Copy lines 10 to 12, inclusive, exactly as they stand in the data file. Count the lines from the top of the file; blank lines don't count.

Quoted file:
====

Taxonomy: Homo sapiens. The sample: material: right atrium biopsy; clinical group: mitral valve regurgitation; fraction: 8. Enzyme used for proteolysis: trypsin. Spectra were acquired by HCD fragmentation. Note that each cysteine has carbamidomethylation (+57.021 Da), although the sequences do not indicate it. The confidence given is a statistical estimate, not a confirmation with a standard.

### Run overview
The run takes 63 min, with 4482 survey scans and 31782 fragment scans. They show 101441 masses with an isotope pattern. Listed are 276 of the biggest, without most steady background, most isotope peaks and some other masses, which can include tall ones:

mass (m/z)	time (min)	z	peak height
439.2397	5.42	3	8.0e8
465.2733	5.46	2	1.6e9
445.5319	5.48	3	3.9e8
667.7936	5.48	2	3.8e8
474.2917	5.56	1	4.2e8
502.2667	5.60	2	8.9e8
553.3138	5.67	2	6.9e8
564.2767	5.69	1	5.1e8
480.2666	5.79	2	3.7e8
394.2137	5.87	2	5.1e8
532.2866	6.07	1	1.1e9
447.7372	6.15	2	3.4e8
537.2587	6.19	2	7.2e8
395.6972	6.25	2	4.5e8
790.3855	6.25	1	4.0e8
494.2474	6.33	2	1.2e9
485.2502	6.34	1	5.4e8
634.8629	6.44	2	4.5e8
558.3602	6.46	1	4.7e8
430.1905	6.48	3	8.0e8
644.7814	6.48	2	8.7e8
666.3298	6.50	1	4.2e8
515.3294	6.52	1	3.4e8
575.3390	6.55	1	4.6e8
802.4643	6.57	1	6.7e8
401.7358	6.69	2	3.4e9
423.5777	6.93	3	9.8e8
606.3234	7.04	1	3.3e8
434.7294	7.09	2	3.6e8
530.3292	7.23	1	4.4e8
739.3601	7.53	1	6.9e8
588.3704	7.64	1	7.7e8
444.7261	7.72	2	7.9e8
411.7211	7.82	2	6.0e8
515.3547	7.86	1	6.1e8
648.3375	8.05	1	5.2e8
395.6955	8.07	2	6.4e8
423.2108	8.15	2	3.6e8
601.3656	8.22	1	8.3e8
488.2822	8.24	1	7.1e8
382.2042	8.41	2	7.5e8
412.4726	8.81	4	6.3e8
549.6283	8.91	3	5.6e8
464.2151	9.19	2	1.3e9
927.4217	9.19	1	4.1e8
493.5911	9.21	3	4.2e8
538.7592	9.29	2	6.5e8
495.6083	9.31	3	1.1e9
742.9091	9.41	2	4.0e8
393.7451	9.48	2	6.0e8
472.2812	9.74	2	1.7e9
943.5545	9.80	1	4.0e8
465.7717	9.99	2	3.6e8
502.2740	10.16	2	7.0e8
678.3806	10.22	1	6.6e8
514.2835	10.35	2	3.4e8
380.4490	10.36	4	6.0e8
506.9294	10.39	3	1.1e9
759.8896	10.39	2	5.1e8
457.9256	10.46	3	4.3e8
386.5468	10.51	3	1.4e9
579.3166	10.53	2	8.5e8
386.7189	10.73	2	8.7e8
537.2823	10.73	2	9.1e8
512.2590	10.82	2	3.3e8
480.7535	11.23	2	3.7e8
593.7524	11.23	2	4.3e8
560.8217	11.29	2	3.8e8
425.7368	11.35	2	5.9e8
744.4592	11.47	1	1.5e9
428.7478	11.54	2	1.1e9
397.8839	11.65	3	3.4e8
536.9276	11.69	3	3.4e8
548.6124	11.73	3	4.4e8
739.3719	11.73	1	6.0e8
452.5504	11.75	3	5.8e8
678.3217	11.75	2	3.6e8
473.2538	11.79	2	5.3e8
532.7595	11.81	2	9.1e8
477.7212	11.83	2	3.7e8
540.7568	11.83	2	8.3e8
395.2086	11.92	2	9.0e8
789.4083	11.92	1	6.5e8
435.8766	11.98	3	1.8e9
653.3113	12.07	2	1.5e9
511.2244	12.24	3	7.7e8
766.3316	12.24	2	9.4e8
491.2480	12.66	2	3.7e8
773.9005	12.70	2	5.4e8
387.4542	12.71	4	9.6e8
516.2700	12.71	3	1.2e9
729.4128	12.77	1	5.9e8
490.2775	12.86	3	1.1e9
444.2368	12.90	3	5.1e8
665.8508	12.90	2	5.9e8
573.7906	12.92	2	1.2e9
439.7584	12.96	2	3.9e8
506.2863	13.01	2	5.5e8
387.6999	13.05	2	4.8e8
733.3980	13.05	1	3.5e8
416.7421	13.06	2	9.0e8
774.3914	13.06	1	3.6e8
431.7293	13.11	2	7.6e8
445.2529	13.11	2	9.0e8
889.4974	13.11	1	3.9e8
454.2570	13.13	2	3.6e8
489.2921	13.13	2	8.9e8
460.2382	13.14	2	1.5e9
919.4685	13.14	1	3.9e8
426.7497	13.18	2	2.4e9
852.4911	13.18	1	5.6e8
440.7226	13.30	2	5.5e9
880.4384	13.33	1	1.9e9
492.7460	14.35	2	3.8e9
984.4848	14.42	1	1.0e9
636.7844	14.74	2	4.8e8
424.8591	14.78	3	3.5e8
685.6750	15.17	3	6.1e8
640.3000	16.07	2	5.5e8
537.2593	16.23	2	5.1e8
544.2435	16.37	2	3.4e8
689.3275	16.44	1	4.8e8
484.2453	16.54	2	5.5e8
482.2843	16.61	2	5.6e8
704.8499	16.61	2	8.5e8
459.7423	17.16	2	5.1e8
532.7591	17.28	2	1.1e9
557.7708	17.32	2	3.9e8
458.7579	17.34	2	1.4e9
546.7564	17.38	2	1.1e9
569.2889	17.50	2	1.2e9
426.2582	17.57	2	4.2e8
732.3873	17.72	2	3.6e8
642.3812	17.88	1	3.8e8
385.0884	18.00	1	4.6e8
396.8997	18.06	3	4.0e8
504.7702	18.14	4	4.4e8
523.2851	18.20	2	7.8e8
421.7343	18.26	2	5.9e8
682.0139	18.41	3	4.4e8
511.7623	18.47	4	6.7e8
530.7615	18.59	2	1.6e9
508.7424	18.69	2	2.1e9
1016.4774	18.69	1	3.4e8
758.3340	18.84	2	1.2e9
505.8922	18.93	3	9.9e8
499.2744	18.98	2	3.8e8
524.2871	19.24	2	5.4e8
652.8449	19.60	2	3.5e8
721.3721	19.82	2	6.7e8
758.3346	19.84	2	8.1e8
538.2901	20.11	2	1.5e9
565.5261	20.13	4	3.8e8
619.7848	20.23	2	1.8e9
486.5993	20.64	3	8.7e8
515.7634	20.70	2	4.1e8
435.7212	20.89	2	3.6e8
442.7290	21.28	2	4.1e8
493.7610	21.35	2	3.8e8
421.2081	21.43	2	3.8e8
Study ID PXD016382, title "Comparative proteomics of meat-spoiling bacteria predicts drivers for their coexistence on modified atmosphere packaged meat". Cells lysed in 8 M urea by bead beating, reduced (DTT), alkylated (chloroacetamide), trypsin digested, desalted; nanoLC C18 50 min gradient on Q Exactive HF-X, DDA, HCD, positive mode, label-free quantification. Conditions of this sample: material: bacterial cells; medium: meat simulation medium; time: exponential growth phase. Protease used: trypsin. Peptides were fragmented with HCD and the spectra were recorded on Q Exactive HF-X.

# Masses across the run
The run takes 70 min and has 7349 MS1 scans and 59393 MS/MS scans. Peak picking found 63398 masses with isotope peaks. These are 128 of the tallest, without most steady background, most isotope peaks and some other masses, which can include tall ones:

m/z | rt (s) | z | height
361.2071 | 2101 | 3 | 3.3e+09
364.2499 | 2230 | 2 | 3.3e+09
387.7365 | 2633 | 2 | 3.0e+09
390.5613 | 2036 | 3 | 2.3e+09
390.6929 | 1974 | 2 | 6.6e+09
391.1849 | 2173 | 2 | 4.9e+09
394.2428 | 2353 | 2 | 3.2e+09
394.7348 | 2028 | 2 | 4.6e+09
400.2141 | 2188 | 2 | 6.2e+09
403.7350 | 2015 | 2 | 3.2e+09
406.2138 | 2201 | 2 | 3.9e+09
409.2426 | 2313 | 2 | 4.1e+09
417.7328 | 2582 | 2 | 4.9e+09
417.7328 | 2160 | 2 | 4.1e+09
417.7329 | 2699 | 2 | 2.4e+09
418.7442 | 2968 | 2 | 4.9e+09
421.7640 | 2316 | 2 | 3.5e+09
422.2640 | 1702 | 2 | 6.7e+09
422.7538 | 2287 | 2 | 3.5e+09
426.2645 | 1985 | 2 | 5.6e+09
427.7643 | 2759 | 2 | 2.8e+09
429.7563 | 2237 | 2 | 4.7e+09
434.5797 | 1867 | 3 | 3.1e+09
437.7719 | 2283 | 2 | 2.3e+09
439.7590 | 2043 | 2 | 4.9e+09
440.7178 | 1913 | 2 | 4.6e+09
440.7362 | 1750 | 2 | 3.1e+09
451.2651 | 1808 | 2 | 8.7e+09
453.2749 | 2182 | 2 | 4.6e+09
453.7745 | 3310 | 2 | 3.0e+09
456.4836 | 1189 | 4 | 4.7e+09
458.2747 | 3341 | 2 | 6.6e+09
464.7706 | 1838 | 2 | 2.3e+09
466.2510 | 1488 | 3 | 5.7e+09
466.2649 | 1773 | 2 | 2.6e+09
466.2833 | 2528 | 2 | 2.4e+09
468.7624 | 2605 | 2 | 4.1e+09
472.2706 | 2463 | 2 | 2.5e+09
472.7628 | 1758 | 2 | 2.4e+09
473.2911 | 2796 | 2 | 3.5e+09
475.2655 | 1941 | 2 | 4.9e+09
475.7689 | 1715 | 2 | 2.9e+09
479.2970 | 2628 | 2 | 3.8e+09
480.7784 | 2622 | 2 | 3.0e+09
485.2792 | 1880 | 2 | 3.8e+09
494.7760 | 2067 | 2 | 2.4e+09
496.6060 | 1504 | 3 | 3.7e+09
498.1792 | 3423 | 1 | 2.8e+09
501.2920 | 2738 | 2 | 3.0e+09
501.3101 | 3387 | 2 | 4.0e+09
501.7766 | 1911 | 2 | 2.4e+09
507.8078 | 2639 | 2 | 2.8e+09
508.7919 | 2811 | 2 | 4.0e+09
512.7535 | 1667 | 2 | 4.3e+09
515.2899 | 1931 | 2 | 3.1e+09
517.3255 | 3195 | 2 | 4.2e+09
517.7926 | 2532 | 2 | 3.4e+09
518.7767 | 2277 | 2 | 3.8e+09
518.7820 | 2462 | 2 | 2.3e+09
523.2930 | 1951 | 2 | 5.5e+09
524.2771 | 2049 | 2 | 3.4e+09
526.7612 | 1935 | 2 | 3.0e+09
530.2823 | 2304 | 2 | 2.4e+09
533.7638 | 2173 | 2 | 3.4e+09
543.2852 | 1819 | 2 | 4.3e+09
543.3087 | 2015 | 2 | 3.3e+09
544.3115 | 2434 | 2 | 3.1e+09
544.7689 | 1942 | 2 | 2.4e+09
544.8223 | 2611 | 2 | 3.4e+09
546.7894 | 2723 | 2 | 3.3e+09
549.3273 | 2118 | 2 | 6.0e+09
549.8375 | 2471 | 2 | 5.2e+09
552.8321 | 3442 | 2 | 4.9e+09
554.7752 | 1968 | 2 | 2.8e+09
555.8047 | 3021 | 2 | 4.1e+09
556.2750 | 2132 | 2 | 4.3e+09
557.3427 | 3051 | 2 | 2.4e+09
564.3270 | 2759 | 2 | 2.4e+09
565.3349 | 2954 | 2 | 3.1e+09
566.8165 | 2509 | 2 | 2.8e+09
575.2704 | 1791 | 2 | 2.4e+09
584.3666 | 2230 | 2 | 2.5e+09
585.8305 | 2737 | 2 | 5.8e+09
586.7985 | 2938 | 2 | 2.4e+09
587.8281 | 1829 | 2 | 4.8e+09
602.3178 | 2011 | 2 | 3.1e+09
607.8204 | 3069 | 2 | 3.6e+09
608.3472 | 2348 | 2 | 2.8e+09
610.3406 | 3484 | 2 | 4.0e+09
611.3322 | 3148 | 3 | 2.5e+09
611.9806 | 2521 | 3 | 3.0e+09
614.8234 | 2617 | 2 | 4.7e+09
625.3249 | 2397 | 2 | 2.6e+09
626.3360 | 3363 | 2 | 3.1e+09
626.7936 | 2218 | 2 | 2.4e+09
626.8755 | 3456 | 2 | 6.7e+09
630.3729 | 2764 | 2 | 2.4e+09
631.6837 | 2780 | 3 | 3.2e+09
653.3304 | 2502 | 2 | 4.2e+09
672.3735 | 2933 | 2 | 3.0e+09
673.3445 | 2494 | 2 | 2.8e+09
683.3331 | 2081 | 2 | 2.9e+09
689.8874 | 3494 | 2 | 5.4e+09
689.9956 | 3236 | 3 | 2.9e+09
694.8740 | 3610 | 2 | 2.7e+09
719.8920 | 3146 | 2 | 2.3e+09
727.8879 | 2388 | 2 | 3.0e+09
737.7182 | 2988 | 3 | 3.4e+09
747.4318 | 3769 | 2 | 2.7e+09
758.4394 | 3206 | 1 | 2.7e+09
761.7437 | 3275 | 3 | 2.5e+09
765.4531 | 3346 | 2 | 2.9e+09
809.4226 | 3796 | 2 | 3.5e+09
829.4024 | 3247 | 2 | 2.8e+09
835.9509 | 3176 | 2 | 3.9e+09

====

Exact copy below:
502.2667	5.60	2	8.9e8
553.3138	5.67	2	6.9e8
564.2767	5.69	1	5.1e8